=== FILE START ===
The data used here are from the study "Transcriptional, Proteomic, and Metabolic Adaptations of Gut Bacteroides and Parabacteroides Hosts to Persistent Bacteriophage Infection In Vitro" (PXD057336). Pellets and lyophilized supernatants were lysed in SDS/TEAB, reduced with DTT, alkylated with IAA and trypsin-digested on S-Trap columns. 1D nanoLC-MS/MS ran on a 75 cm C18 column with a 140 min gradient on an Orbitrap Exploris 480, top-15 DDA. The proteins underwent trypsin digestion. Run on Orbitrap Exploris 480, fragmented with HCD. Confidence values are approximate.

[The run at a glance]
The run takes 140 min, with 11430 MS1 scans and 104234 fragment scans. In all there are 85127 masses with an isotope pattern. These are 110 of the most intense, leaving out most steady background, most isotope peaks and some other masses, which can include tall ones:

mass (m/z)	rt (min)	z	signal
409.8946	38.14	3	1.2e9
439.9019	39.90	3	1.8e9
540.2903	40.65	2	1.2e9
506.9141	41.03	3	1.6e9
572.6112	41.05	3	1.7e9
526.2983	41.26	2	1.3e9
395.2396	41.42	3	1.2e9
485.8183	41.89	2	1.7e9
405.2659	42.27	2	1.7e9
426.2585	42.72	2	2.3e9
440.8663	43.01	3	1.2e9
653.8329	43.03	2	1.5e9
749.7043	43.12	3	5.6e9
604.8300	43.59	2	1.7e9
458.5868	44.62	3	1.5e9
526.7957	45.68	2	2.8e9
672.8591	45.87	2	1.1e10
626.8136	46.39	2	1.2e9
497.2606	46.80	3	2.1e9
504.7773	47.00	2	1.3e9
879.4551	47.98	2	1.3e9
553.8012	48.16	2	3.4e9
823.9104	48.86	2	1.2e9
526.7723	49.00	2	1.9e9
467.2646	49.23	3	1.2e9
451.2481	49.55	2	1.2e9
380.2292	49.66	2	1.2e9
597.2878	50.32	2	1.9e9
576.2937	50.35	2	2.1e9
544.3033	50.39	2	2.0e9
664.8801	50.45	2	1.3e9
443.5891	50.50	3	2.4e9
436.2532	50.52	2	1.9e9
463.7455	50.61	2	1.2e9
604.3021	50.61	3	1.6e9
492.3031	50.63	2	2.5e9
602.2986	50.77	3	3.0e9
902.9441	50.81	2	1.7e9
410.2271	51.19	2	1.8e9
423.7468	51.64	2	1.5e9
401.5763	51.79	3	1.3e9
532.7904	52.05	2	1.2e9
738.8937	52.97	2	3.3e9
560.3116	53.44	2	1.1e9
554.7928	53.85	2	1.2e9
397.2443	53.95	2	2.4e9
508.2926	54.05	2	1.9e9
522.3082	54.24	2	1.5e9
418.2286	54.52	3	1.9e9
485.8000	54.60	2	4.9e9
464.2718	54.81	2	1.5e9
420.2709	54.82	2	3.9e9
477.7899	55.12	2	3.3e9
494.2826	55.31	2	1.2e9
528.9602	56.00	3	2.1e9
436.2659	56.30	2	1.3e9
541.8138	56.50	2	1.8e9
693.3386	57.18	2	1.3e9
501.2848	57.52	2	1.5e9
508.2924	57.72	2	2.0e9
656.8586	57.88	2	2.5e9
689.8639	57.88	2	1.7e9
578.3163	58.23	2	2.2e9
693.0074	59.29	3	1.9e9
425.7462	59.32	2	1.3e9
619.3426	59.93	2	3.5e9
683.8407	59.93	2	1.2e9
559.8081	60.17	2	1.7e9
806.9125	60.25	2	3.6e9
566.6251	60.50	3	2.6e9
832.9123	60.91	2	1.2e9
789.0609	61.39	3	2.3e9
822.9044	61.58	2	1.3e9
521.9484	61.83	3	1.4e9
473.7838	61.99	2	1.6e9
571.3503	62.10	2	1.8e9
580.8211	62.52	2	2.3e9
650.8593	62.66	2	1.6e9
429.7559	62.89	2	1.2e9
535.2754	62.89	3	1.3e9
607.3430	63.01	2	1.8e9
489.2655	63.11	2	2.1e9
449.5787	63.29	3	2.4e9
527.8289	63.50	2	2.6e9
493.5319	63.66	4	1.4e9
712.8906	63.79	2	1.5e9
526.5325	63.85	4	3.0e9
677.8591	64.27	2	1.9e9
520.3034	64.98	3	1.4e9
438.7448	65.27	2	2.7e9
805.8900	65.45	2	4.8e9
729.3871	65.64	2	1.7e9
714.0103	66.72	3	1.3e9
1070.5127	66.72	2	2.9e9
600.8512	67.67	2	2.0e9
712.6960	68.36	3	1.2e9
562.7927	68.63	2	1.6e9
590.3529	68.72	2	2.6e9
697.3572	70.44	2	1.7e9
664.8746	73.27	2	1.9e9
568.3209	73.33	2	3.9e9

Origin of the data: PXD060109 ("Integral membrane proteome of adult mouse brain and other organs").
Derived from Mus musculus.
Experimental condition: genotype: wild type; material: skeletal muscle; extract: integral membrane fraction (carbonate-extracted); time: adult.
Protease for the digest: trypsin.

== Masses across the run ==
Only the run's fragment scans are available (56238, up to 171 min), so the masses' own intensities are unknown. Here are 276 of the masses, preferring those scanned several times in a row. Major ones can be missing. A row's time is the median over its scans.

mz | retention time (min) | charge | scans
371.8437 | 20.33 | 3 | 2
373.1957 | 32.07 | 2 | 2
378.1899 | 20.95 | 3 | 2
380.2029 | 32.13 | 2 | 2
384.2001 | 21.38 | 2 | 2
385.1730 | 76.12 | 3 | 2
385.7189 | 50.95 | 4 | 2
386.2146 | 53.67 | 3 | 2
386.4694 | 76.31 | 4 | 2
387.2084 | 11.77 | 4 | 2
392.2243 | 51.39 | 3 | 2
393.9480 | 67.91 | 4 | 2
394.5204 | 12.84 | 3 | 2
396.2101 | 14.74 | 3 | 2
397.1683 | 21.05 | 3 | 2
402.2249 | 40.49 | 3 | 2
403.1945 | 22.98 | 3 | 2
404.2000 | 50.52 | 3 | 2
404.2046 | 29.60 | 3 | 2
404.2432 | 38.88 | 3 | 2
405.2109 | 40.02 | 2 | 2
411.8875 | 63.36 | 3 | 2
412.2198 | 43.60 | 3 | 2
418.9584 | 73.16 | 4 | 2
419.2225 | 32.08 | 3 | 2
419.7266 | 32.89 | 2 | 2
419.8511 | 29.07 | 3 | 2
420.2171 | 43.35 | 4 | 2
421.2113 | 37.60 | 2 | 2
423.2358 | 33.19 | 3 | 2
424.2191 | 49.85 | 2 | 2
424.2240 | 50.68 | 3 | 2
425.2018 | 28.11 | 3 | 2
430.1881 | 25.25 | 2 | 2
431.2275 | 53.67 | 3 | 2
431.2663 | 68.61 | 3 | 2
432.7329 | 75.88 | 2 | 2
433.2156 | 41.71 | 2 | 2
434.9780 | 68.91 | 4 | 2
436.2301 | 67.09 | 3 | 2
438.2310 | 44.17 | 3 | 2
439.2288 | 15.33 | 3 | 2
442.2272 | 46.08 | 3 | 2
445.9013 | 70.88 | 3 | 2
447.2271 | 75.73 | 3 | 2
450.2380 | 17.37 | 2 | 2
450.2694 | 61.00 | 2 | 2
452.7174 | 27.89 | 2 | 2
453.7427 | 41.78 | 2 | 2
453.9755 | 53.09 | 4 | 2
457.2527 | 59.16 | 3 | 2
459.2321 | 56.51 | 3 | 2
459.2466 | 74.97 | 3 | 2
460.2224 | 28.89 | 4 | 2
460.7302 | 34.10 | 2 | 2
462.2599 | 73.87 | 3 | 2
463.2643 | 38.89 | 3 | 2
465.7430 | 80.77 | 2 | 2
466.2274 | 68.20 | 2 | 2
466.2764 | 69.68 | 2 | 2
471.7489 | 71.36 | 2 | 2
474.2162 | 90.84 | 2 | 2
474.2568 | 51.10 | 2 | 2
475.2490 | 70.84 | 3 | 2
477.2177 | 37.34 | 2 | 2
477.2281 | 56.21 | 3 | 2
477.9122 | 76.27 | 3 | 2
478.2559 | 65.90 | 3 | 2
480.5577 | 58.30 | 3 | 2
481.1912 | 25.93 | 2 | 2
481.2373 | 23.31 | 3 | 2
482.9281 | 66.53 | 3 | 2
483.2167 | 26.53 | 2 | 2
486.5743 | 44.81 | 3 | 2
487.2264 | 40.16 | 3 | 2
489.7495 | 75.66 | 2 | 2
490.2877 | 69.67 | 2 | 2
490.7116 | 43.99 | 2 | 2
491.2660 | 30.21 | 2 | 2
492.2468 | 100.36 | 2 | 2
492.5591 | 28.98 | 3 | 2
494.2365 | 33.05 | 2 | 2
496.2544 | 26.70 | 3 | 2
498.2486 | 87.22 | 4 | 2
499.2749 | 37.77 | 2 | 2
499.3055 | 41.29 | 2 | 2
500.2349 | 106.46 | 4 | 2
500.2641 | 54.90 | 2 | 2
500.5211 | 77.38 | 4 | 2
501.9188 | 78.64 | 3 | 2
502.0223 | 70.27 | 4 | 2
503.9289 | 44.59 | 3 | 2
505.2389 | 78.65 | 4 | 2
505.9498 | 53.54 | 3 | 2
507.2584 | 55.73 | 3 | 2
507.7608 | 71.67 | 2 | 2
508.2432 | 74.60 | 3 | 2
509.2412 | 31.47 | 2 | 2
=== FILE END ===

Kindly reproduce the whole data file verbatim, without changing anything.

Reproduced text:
The data used here are from the study "Transcriptional, Proteomic, and Metabolic Adaptations of Gut Bacteroides and Parabacteroides Hosts to Persistent Bacteriophage Infection In Vitro" (PXD057336). Pellets and lyophilized supernatants were lysed in SDS/TEAB, reduced with DTT, alkylated with IAA and trypsin-digested on S-Trap columns. 1D nanoLC-MS/MS ran on a 75 cm C18 column with a 140 min gradient on an Orbitrap Exploris 480, top-15 DDA. The proteins underwent trypsin digestion. Run on Orbitrap Exploris 480, fragmented with HCD. Confidence values are approximate.

[The run at a glance]
The run takes 140 min, with 11430 MS1 scans and 104234 fragment scans. In all there are 85127 masses with an isotope pattern. These are 110 of the most intense, leaving out most steady background, most isotope peaks and some other masses, which can include tall ones:

mass (m/z)	rt (min)	z	signal
409.8946	38.14	3	1.2e9
439.9019	39.90	3	1.8e9
540.2903	40.65	2	1.2e9
506.9141	41.03	3	1.6e9
572.6112	41.05	3	1.7e9
526.2983	41.26	2	1.3e9
395.2396	41.42	3	1.2e9
485.8183	41.89	2	1.7e9
405.2659	42.27	2	1.7e9
426.2585	42.72	2	2.3e9
440.8663	43.01	3	1.2e9
653.8329	43.03	2	1.5e9
749.7043	43.12	3	5.6e9
604.8300	43.59	2	1.7e9
458.5868	44.62	3	1.5e9
526.7957	45.68	2	2.8e9
672.8591	45.87	2	1.1e10
626.8136	46.39	2	1.2e9
497.2606	46.80	3	2.1e9
504.7773	47.00	2	1.3e9
879.4551	47.98	2	1.3e9
553.8012	48.16	2	3.4e9
823.9104	48.86	2	1.2e9
526.7723	49.00	2	1.9e9
467.2646	49.23	3	1.2e9
451.2481	49.55	2	1.2e9
380.2292	49.66	2	1.2e9
597.2878	50.32	2	1.9e9
576.2937	50.35	2	2.1e9
544.3033	50.39	2	2.0e9
664.8801	50.45	2	1.3e9
443.5891	50.50	3	2.4e9
436.2532	50.52	2	1.9e9
463.7455	50.61	2	1.2e9
604.3021	50.61	3	1.6e9
492.3031	50.63	2	2.5e9
602.2986	50.77	3	3.0e9
902.9441	50.81	2	1.7e9
410.2271	51.19	2	1.8e9
423.7468	51.64	2	1.5e9
401.5763	51.79	3	1.3e9
532.7904	52.05	2	1.2e9
738.8937	52.97	2	3.3e9
560.3116	53.44	2	1.1e9
554.7928	53.85	2	1.2e9
397.2443	53.95	2	2.4e9
508.2926	54.05	2	1.9e9
522.3082	54.24	2	1.5e9
418.2286	54.52	3	1.9e9
485.8000	54.60	2	4.9e9
464.2718	54.81	2	1.5e9
420.2709	54.82	2	3.9e9
477.7899	55.12	2	3.3e9
494.2826	55.31	2	1.2e9
528.9602	56.00	3	2.1e9
436.2659	56.30	2	1.3e9
541.8138	56.50	2	1.8e9
693.3386	57.18	2	1.3e9
501.2848	57.52	2	1.5e9
508.2924	57.72	2	2.0e9
656.8586	57.88	2	2.5e9
689.8639	57.88	2	1.7e9
578.3163	58.23	2	2.2e9
693.0074	59.29	3	1.9e9
425.7462	59.32	2	1.3e9
619.3426	59.93	2	3.5e9
683.8407	59.93	2	1.2e9
559.8081	60.17	2	1.7e9
806.9125	60.25	2	3.6e9
566.6251	60.50	3	2.6e9
832.9123	60.91	2	1.2e9
789.0609	61.39	3	2.3e9
822.9044	61.58	2	1.3e9
521.9484	61.83	3	1.4e9
473.7838	61.99	2	1.6e9
571.3503	62.10	2	1.8e9
580.8211	62.52	2	2.3e9
650.8593	62.66	2	1.6e9
429.7559	62.89	2	1.2e9
535.2754	62.89	3	1.3e9
607.3430	63.01	2	1.8e9
489.2655	63.11	2	2.1e9
449.5787	63.29	3	2.4e9
527.8289	63.50	2	2.6e9
493.5319	63.66	4	1.4e9
712.8906	63.79	2	1.5e9
526.5325	63.85	4	3.0e9
677.8591	64.27	2	1.9e9
520.3034	64.98	3	1.4e9
438.7448	65.27	2	2.7e9
805.8900	65.45	2	4.8e9
729.3871	65.64	2	1.7e9
714.0103	66.72	3	1.3e9
1070.5127	66.72	2	2.9e9
600.8512	67.67	2	2.0e9
712.6960	68.36	3	1.2e9
562.7927	68.63	2	1.6e9
590.3529	68.72	2	2.6e9
697.3572	70.44	2	1.7e9
664.8746	73.27	2	1.9e9
568.3209	73.33	2	3.9e9

Origin of the data: PXD060109 ("Integral membrane proteome of adult mouse brain and other organs").
Derived from Mus musculus.
Experimental condition: genotype: wild type; material: skeletal muscle; extract: integral membrane fraction (carbonate-extracted); time: adult.
Protease for the digest: trypsin.

== Masses across the run ==
Only the run's fragment scans are available (56238, up to 171 min), so the masses' own intensities are unknown. Here are 276 of the masses, preferring those scanned several times in a row. Major ones can be missing. A row's time is the median over its scans.

mz | retention time (min) | charge | scans
371.8437 | 20.33 | 3 | 2
373.1957 | 32.07 | 2 | 2
378.1899 | 20.95 | 3 | 2
380.2029 | 32.13 | 2 | 2
384.2001 | 21.38 | 2 | 2
385.1730 | 76.12 | 3 | 2
385.7189 | 50.95 | 4 | 2
386.2146 | 53.67 | 3 | 2
386.4694 | 76.31 | 4 | 2
387.2084 | 11.77 | 4 | 2
392.2243 | 51.39 | 3 | 2
393.9480 | 67.91 | 4 | 2
394.5204 | 12.84 | 3 | 2
396.2101 | 14.74 | 3 | 2
397.1683 | 21.05 | 3 | 2
402.2249 | 40.49 | 3 | 2
403.1945 | 22.98 | 3 | 2
404.2000 | 50.52 | 3 | 2
404.2046 | 29.60 | 3 | 2
404.2432 | 38.88 | 3 | 2
405.2109 | 40.02 | 2 | 2
411.8875 | 63.36 | 3 | 2
412.2198 | 43.60 | 3 | 2
418.9584 | 73.16 | 4 | 2
419.2225 | 32.08 | 3 | 2
419.7266 | 32.89 | 2 | 2
419.8511 | 29.07 | 3 | 2
420.2171 | 43.35 | 4 | 2
421.2113 | 37.60 | 2 | 2
423.2358 | 33.19 | 3 | 2
424.2191 | 49.85 | 2 | 2
424.2240 | 50.68 | 3 | 2
425.2018 | 28.11 | 3 | 2
430.1881 | 25.25 | 2 | 2
431.2275 | 53.67 | 3 | 2
431.2663 | 68.61 | 3 | 2
432.7329 | 75.88 | 2 | 2
433.2156 | 41.71 | 2 | 2
434.9780 | 68.91 | 4 | 2
436.2301 | 67.09 | 3 | 2
438.2310 | 44.17 | 3 | 2
439.2288 | 15.33 | 3 | 2
442.2272 | 46.08 | 3 | 2
445.9013 | 70.88 | 3 | 2
447.2271 | 75.73 | 3 | 2
450.2380 | 17.37 | 2 | 2
450.2694 | 61.00 | 2 | 2
452.7174 | 27.89 | 2 | 2
453.7427 | 41.78 | 2 | 2
453.9755 | 53.09 | 4 | 2
457.2527 | 59.16 | 3 | 2
459.2321 | 56.51 | 3 | 2
459.2466 | 74.97 | 3 | 2
460.2224 | 28.89 | 4 | 2
460.7302 | 34.10 | 2 | 2
462.2599 | 73.87 | 3 | 2
463.2643 | 38.89 | 3 | 2
465.7430 | 80.77 | 2 | 2
466.2274 | 68.20 | 2 | 2
466.2764 | 69.68 | 2 | 2
471.7489 | 71.36 | 2 | 2
474.2162 | 90.84 | 2 | 2
474.2568 | 51.10 | 2 | 2
475.2490 | 70.84 | 3 | 2
477.2177 | 37.34 | 2 | 2
477.2281 | 56.21 | 3 | 2
477.9122 | 76.27 | 3 | 2
478.2559 | 65.90 | 3 | 2
480.5577 | 58.30 | 3 | 2
481.1912 | 25.93 | 2 | 2
481.2373 | 23.31 | 3 | 2
482.9281 | 66.53 | 3 | 2
483.2167 | 26.53 | 2 | 2
486.5743 | 44.81 | 3 | 2
487.2264 | 40.16 | 3 | 2
489.7495 | 75.66 | 2 | 2
490.2877 | 69.67 | 2 | 2
490.7116 | 43.99 | 2 | 2
491.2660 | 30.21 | 2 | 2
492.2468 | 100.36 | 2 | 2
492.5591 | 28.98 | 3 | 2
494.2365 | 33.05 | 2 | 2
496.2544 | 26.70 | 3 | 2
498.2486 | 87.22 | 4 | 2
499.2749 | 37.77 | 2 | 2
499.3055 | 41.29 | 2 | 2
500.2349 | 106.46 | 4 | 2
500.2641 | 54.90 | 2 | 2
500.5211 | 77.38 | 4 | 2
501.9188 | 78.64 | 3 | 2
502.0223 | 70.27 | 4 | 2
503.9289 | 44.59 | 3 | 2
505.2389 | 78.65 | 4 | 2
505.9498 | 53.54 | 3 | 2
507.2584 | 55.73 | 3 | 2
507.7608 | 71.67 | 2 | 2
508.2432 | 74.60 | 3 | 2
509.2412 | 31.47 | 2 | 2